This project examined links between students' metacognition and other learning strategies (MSLQ), reflective judgment, and their overall course performance in two undergraduate courses: A First Year Experience, two block (two-month) course and a one block upper division course. Student e-journal entries were coded for reflective judgment (RJ) at the beginning and end of each course, and questionnaires examining metacognition and other learning strategies were administered at the beginning and end of each course. Student in both courses were taught the developmental sequence of reflective judgment midway through the course. Upper division students demonstrated a higher level of reflective judgment in e-journal entries compared to First Year Experience students and their questionnaire responses indicated a greater sense of self-efficacy and greater control over their learning. Students in both courses increased in critical thinking skills from the beginning to the end of the courses.
The Use of Metacognitive Prompts in a Sampling-Distribution Exercise
Joy Jordan, Lawrence University
In introductory statistics, the idea of a sampling distribution is an essential building block, yet a conceptually difficult idea for students. It's a slippery idea that students blithely think they understand, yet struggle to explain. Bingo! This appeared a juicy class space to add metacognitive prompts. Specifically, I created a groupwork activity with problems centered on the sampling distribution of the mean. These problems incrementally asked for more metacognition from the students. I also created a short assessment to give both before and after the activity. Knowing the difficult nature of in‐class research, I still formed a challenging research question: Can a groupwork activity that engages students' metacognition improve students' understanding (based on test performance) about the sampling distribution of a sample average?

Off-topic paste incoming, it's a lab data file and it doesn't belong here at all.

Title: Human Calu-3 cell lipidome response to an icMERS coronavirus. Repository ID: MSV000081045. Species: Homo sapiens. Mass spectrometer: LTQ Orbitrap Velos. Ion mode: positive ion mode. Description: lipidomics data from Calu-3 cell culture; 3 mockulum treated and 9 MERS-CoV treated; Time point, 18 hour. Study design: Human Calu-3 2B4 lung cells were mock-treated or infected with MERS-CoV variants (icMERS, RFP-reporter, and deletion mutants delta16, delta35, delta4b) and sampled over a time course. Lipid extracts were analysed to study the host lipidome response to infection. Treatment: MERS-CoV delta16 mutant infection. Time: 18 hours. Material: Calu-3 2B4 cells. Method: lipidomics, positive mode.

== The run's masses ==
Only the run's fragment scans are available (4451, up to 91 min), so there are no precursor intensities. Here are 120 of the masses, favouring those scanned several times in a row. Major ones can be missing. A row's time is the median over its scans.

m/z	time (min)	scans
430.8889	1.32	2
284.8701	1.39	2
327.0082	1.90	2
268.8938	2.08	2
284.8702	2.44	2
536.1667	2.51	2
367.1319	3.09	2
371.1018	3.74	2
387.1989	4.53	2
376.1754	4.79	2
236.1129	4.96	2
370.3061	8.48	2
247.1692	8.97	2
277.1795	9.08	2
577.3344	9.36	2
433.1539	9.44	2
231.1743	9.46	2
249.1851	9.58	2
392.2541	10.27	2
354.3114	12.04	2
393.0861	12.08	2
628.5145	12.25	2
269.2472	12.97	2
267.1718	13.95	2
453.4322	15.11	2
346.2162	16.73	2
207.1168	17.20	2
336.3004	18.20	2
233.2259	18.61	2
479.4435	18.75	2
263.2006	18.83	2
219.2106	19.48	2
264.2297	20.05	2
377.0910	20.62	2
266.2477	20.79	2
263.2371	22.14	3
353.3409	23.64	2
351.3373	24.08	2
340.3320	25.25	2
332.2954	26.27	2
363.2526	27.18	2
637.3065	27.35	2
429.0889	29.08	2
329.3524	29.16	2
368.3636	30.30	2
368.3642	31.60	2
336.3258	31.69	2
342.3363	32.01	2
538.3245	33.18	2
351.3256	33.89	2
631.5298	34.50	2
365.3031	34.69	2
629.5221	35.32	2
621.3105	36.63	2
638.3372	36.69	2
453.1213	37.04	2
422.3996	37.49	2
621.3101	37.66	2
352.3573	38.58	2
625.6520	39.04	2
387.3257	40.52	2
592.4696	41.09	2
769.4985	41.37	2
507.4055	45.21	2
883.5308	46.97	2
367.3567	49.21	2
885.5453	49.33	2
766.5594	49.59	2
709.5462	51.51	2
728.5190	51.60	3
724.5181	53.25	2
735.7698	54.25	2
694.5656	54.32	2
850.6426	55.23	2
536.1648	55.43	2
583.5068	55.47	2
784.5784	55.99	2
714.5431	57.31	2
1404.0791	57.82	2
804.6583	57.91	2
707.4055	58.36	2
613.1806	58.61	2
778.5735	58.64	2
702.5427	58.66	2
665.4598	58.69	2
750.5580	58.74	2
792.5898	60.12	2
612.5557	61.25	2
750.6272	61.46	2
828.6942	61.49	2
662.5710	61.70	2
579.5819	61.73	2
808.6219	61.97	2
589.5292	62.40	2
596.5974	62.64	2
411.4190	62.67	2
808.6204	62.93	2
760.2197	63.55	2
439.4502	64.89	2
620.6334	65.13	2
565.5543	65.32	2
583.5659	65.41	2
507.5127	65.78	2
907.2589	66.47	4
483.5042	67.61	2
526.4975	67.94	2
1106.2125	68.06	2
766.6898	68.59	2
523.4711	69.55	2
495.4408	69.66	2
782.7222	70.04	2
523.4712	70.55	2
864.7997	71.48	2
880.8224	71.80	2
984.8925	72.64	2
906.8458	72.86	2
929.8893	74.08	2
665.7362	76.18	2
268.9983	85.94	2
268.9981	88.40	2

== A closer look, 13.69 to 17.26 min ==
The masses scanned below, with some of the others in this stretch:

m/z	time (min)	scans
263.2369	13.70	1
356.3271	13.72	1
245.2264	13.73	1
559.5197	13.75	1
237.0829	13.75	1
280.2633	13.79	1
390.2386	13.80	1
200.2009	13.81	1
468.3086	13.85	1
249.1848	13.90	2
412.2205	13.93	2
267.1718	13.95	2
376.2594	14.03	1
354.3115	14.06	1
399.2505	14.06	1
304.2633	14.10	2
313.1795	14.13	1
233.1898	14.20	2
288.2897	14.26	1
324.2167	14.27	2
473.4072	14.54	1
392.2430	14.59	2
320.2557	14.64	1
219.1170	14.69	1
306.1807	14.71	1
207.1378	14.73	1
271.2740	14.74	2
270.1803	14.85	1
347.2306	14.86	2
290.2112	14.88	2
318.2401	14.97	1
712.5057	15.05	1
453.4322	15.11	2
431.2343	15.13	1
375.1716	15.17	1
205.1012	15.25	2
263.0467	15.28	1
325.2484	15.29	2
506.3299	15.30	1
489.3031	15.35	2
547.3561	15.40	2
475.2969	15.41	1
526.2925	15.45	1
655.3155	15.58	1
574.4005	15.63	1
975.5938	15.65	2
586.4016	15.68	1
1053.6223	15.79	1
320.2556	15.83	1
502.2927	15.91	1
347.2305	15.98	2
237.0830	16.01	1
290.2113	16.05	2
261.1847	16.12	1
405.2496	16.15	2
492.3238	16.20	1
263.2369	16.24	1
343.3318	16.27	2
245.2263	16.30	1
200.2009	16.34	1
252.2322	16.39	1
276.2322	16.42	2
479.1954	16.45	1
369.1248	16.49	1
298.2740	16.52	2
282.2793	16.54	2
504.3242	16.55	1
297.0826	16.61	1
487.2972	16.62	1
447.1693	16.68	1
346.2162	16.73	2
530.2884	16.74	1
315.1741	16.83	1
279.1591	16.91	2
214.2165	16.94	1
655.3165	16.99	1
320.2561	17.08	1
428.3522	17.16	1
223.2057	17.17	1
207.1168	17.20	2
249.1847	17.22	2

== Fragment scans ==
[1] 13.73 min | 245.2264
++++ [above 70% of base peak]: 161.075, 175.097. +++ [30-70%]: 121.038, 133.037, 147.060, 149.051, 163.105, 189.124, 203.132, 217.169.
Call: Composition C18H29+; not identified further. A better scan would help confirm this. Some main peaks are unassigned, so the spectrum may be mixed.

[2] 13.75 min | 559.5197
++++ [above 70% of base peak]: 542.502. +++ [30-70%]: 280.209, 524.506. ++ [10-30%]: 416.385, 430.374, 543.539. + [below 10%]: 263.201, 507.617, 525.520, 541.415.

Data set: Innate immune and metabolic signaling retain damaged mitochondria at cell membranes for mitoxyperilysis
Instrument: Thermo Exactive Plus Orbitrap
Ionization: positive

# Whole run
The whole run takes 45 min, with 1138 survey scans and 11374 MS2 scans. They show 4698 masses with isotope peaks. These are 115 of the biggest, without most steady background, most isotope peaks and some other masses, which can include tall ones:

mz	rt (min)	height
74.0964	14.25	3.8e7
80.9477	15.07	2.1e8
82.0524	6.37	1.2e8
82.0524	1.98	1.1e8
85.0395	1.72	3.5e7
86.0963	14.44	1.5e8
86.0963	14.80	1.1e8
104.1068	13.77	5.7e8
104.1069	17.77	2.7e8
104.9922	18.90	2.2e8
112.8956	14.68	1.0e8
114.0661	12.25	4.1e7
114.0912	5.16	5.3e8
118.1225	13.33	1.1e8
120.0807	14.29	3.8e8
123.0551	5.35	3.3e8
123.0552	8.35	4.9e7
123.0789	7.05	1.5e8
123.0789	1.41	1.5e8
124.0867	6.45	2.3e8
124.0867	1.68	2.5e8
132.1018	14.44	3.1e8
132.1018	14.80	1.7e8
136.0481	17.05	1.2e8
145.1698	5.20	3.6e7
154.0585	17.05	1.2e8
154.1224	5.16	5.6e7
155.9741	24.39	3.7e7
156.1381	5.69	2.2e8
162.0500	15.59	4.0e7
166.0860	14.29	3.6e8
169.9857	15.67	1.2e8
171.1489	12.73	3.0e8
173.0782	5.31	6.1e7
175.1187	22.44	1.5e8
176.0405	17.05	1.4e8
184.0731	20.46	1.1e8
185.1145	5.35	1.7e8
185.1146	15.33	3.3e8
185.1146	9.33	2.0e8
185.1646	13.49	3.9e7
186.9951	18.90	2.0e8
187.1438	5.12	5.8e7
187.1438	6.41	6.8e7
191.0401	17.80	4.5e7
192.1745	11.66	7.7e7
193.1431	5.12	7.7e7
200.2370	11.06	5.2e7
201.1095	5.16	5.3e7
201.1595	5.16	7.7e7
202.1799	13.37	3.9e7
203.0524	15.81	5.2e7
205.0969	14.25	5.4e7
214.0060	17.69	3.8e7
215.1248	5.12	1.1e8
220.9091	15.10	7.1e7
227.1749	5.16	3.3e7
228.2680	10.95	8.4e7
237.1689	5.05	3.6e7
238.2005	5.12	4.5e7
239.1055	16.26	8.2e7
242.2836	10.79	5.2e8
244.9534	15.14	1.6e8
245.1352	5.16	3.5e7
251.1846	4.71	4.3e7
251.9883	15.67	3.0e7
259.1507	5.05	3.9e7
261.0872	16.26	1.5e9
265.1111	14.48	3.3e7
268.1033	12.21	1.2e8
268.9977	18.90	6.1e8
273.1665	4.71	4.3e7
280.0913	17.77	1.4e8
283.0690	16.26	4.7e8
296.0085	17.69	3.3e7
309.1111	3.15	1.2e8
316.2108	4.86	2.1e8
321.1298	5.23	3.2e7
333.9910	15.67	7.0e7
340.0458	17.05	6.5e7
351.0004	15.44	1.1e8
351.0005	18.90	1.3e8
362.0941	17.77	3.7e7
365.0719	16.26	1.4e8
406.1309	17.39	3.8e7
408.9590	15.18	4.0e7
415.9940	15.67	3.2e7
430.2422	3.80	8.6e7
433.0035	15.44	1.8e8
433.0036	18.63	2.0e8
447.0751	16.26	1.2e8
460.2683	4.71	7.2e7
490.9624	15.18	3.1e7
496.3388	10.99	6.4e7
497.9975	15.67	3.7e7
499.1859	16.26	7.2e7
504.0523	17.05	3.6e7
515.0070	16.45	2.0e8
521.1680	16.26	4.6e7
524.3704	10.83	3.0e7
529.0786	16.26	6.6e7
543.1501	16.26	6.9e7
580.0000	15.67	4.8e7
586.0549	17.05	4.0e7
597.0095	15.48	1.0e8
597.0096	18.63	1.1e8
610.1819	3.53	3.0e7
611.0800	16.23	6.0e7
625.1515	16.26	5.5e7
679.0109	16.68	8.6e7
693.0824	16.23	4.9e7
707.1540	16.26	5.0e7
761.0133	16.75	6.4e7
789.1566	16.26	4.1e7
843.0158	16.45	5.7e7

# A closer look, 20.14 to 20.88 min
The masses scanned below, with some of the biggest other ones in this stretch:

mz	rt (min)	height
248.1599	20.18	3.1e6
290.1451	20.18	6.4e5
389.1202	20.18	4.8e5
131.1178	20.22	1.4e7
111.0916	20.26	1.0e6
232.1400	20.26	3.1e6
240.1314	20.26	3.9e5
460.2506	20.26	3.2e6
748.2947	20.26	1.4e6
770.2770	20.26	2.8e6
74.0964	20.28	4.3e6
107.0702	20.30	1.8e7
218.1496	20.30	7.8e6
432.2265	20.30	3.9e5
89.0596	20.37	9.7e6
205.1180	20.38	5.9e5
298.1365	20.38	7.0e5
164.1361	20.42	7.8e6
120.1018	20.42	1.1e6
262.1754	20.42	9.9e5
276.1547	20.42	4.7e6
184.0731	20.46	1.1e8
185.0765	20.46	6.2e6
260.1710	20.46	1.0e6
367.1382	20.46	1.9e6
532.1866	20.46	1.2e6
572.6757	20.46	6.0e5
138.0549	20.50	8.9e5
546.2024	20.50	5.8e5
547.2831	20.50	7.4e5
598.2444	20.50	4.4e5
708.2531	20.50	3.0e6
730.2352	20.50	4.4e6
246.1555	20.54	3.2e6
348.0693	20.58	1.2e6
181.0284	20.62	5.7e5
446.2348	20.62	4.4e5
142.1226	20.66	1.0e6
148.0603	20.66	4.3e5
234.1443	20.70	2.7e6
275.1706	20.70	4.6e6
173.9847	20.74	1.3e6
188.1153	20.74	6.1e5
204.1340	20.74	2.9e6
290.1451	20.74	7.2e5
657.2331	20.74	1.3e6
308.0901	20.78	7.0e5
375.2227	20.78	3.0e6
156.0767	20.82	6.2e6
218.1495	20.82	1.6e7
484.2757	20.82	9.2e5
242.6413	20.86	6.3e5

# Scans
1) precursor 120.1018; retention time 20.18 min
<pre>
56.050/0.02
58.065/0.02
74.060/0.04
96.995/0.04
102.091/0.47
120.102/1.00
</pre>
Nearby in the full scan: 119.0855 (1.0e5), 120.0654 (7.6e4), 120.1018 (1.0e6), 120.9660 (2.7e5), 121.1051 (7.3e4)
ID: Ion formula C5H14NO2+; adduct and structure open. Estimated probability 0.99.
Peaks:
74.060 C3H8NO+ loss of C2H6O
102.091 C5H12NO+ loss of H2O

The Metatweet: Using Twitter to Foster Self Reflection in the First College Course
Tony de Laubenfels, Cornell College
Research question: Are daily metacognitive tweets from each student an effective activity to promote self awareness and self regulation and overall enhanced learning processes for students beginning college? Do students view this attention to learning to learn valuable? The motivation for using Twitter to foster metacognition comes from "7 Things you should know about Twitter" Educause Learning Initiative, 2007: "Metacognition—the practice of thinking about and reflecting on your learning—has been shown to benefit comprehension and retention. As a tool for students or professional colleagues to compare thoughts about a topic, Twitter can be a viable platform for metacognition, forcing users to be brief and to the point—an important skill in thinking clearly and communicating effectively."
Metacognition in Psychology
Kristin Bonnie, Beloit College
My project involved investigating two principle questions: Can metacognitive tools and measures aid introductory psychology students (first year students in particular) in the navigation, organization and mastery of course materials? Can responses to/choice of exam questions be used as a measure of metacognition? How does this measure compare to other standard measures, including knowledge surveys and exam wrappers?
Metacognitive Assignments in Biology
Diane Angell, Saint Olaf College